Try as she might, she could only recall flashes after the last shot at the Whiskey a Go Go. After the final band had finished its set she, Henry, Milly, Aaron, Erika, and, and… oh hell, who else had been there?

          Focus.

          Whoever it was, the lot of them had hit the street. She remembered another Lyft. She could picture the signature pink mustache on the dash lit up as it had pulled to the curb, but she couldn’t picture the driver or getting in. Then another flash. She could see her, Erika, and some dude in the backseat. Those last two were doing some heavy petting and she could remember pressing herself tight against the passenger side trying to get away from the makeout session. Then a heavyset bouncer. A jukebox. Dancing. Shots. Nothing clear, just snippets.

          Teagan fumbled in her pocket and pulled out her cell, tapping over to Milly. She waited, her phone held just far enough away that she could hear it without it wailing in her ear. It rang again and again, then clicked over to voicemail. She hung up and tapped over to Aaron. She wanted to talk to Milly, and where one went the other always followed. She also figured it was best to talk to one of them before calling Erika. She didn’t know who that guy was that Erika had been groping, but she felt fairly positive it wasn’t her boyfriend.

          Aaron’s line rang unanswered as well. Teagan tapped out a quick text asking where they’d gone after the Whiskey, then slumped deep into her chair.

          “Our friends are useless,” she yelled, slipping right back into the same mistake again. She sat her head in her hands, massaging her temples. This time she cried.

          Her phone rang, Henry’s picture flashing onto the screen. In the photo he had one arm draped over a plastic statue of Scooby-Doo, while he leaned forward, mid full-rocker headbang, hair whipping every which way.

          She tapped it to speaker.

          “Yep,” Henry said, his voice soft and weak. “Completely useless. Can you grab me some water?”

          “Seriously?”

          “It hurts to yell.”

          She couldn’t say he was wrong.

          “Sure. Anything else?”

          A long pause, then Henry chimed in his voice half question, half serious.

          “A beer?”

          “You’re going to die of liver failure, you know that?”

          “Yeah, but I’ll take you with me.”

          “Well, that’s sweet.”

          “So can I get that beer?”

          Teagan clicked off the phone and reluctantly hauled herself up and over to the sink. She pushed a few discarded dishes aside, turned on the tap, and filled up a glass. Done, she drank that one, then filled it back up, grabbed a PBR from the refrigerator, and made her way down the hall past the remains of the smoke detector.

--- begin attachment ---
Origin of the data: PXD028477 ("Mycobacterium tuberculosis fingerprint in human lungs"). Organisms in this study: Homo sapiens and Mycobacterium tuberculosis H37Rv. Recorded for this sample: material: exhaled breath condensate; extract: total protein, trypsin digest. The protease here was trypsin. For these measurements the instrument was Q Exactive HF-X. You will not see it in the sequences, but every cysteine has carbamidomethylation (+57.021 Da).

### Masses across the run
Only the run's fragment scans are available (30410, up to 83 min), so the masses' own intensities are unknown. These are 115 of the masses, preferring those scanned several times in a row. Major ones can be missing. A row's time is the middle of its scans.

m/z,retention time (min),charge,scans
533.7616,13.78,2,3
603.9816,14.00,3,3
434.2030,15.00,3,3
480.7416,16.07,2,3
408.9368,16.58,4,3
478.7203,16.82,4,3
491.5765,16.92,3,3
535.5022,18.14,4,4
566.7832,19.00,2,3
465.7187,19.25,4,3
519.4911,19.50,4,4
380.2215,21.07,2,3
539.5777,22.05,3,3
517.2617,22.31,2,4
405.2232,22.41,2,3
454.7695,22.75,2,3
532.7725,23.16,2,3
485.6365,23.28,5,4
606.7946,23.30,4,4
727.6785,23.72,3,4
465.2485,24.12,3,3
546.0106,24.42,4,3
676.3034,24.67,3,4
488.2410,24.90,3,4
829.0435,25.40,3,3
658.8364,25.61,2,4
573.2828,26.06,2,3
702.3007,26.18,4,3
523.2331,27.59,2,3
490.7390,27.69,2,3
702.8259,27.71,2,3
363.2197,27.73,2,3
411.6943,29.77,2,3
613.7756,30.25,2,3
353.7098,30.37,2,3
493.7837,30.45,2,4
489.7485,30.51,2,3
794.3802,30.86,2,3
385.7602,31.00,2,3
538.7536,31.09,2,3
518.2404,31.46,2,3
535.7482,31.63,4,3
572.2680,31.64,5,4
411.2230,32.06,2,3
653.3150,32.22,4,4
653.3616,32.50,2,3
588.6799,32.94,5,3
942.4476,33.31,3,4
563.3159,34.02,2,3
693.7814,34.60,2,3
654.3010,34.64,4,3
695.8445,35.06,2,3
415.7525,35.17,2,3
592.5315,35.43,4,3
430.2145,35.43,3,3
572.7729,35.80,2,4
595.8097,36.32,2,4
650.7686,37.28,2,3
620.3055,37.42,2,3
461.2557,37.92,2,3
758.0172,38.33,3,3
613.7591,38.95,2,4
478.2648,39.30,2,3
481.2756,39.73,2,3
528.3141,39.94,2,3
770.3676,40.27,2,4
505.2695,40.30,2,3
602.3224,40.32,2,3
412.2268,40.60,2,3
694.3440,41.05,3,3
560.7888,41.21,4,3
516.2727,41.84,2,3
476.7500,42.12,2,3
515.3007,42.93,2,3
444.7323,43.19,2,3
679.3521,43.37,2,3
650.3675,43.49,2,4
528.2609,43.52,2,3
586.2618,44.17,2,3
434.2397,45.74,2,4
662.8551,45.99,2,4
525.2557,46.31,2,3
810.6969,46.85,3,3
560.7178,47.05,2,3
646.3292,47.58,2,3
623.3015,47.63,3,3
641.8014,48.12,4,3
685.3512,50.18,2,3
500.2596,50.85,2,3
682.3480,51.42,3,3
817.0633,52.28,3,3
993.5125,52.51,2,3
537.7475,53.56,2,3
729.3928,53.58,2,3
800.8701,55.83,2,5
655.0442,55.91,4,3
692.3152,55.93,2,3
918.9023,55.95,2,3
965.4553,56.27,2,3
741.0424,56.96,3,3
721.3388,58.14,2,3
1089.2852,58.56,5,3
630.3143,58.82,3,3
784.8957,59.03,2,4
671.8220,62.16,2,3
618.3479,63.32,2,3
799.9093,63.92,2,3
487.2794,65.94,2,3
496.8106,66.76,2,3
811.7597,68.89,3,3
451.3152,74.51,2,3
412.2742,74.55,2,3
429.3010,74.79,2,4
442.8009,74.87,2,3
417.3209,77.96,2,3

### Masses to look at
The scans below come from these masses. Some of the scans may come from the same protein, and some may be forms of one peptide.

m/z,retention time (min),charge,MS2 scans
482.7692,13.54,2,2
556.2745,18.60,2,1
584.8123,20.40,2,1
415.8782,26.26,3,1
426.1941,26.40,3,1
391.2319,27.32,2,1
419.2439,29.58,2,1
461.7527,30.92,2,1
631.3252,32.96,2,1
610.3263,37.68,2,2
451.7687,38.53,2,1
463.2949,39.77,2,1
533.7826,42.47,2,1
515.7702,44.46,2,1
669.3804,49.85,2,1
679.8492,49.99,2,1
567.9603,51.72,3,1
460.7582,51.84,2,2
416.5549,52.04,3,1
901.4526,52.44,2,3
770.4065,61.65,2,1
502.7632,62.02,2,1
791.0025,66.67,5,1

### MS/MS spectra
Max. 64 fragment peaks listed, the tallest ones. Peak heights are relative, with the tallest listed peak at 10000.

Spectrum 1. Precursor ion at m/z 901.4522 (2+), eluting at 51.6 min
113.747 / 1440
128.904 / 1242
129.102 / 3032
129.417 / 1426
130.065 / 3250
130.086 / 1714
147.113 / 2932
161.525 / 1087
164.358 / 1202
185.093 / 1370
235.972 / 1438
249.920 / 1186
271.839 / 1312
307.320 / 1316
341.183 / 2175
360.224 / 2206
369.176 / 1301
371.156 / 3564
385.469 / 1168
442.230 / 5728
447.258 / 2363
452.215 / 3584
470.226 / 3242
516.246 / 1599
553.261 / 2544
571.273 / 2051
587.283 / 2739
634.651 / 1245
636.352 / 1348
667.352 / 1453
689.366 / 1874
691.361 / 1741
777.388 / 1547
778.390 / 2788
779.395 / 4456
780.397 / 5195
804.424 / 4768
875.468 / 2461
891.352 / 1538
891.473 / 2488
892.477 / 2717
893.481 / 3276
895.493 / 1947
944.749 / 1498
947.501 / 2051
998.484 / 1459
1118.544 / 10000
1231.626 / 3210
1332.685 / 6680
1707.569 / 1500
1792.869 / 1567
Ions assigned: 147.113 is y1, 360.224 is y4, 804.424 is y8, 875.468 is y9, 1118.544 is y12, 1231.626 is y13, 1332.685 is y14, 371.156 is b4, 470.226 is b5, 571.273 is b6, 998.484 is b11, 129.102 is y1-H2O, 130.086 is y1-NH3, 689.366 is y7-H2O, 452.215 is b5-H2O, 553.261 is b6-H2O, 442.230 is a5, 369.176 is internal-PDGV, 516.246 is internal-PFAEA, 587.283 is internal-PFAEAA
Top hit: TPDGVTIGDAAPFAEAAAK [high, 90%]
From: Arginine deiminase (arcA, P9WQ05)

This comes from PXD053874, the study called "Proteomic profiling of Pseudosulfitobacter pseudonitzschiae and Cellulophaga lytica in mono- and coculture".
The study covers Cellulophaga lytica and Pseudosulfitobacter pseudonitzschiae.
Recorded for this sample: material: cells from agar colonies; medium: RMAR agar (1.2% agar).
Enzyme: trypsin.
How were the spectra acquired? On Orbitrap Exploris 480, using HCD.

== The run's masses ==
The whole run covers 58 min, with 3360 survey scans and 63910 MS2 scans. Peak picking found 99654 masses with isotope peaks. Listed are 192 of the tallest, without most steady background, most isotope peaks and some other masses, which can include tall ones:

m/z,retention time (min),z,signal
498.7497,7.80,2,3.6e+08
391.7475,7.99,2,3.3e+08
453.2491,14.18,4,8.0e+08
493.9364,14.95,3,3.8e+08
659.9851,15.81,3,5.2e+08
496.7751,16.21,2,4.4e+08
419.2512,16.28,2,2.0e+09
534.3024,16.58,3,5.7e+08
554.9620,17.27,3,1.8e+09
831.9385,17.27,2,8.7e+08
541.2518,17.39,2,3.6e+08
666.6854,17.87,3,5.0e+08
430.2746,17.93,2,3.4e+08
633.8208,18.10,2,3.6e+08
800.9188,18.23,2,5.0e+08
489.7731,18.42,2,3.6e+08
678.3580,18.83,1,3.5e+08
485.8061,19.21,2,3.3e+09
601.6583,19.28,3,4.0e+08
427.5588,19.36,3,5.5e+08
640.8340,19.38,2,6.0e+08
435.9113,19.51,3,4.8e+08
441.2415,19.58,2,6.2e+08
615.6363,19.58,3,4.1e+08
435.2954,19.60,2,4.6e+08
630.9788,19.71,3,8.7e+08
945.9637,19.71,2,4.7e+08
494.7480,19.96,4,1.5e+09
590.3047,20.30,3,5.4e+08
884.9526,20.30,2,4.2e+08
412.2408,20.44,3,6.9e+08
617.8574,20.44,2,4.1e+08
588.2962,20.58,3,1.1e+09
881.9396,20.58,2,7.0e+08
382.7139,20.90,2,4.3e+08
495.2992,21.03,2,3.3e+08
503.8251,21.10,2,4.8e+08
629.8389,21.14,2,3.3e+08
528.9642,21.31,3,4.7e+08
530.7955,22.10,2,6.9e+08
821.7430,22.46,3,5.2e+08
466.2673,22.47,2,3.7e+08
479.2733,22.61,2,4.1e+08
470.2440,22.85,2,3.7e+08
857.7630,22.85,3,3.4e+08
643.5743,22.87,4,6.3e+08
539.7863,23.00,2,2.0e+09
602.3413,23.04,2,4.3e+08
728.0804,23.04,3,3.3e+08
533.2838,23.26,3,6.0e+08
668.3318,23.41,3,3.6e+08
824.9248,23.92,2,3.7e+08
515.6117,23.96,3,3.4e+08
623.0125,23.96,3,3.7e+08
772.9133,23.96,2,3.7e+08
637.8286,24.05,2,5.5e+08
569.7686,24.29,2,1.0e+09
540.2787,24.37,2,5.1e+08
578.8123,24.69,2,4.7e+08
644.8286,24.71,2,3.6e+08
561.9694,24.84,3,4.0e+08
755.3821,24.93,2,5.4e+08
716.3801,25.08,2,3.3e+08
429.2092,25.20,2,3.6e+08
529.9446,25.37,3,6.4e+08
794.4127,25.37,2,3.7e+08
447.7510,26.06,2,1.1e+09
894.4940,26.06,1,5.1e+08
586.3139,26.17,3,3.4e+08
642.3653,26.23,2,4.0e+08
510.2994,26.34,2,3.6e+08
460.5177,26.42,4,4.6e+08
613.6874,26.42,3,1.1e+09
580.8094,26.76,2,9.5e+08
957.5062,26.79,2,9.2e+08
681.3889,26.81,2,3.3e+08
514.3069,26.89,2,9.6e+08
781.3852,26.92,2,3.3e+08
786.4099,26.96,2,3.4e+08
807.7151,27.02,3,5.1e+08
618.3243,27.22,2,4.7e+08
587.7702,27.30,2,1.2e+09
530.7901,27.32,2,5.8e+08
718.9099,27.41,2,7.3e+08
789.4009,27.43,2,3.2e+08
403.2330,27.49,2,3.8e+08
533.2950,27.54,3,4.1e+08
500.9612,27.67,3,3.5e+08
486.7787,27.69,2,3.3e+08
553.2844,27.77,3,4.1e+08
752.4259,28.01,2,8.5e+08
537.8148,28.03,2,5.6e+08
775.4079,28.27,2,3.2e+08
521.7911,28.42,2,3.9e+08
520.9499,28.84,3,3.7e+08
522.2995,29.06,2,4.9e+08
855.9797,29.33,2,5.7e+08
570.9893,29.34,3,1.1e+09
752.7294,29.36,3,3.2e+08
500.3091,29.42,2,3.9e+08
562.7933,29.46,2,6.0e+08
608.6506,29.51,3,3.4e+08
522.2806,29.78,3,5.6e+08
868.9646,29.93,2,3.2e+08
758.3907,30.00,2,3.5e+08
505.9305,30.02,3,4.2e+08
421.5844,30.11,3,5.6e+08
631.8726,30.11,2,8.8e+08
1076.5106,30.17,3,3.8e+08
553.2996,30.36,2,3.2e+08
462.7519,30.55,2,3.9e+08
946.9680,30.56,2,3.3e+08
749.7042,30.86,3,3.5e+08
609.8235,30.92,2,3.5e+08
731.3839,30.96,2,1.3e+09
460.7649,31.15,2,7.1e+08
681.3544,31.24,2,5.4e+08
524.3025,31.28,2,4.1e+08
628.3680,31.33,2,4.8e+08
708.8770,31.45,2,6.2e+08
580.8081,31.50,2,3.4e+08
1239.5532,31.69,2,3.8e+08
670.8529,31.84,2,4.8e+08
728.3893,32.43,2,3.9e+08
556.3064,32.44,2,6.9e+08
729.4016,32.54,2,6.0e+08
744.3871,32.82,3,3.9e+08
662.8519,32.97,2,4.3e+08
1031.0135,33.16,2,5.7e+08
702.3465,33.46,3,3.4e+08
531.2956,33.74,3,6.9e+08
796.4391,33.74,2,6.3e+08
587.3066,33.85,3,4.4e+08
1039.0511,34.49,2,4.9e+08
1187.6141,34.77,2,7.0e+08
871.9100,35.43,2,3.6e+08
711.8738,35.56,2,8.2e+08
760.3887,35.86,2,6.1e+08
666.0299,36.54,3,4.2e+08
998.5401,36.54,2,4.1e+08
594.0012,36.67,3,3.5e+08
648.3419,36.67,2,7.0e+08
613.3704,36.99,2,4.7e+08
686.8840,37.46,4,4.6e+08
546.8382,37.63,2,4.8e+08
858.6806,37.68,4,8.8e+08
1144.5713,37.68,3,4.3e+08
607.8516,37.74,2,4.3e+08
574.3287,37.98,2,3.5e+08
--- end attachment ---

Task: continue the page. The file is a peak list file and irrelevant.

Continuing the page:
The things I do for love.

          Teagan sniffed, trying to breathe through her clogged sinuses. It didn’t go so well, snot rolling back down into her throat. She gagged, the feeling of bile on the rise returning, and paused to resist the also returned urge to vomit.

          Finally, reaching the bathroom, she toed the door open and held out both drinks to Henry. He was hugging the toilet. The water was clear so she figured he hadn’t vomited yet, though the porcelain was covered in muck. We should probably clean that, she thought absently, then thrust the idea to the bottom of her discarded mental to-do list.

          Henry reached for the beer. That done Teagan set the water glass on the sink and perched on the edge of the tub.

          “Your allergies acting up? Mine are wreaking havoc right now.”

          “Eh…” Henry grunted.

          “Is that a yes?”

          “They ain’t great. Probably the weather change. It always does this crap.”

          Every time they shifted out of a hot spell in LA the allergens killed the both of them. Sometimes Teagan thought it was enough to drive her back to the east coast, but those were always idle daydreams. She liked the music scene here. Though New York could be fun, too. Come to think of it though, it was hot as balls out.

          Teagan squinted into her phone and opened up the weather app.

          “It’s supposed to be 94 today.”

          “I don’t know. I’m not a weatherman.” Henry shrank his head back into his neck, holding something in. “Oh God. Can I get some privacy?”

          “Yeah, no one wants to see that. Yell if you need anything.”

          She shut the door on her way out, Henry mumbling behind her.

          “I’ll call. Thanks.”

          Dumbass.

          She sniffed again. She needed some meds – something to kill the pain, and something to fix her allergies. A glass of water wouldn’t hurt either.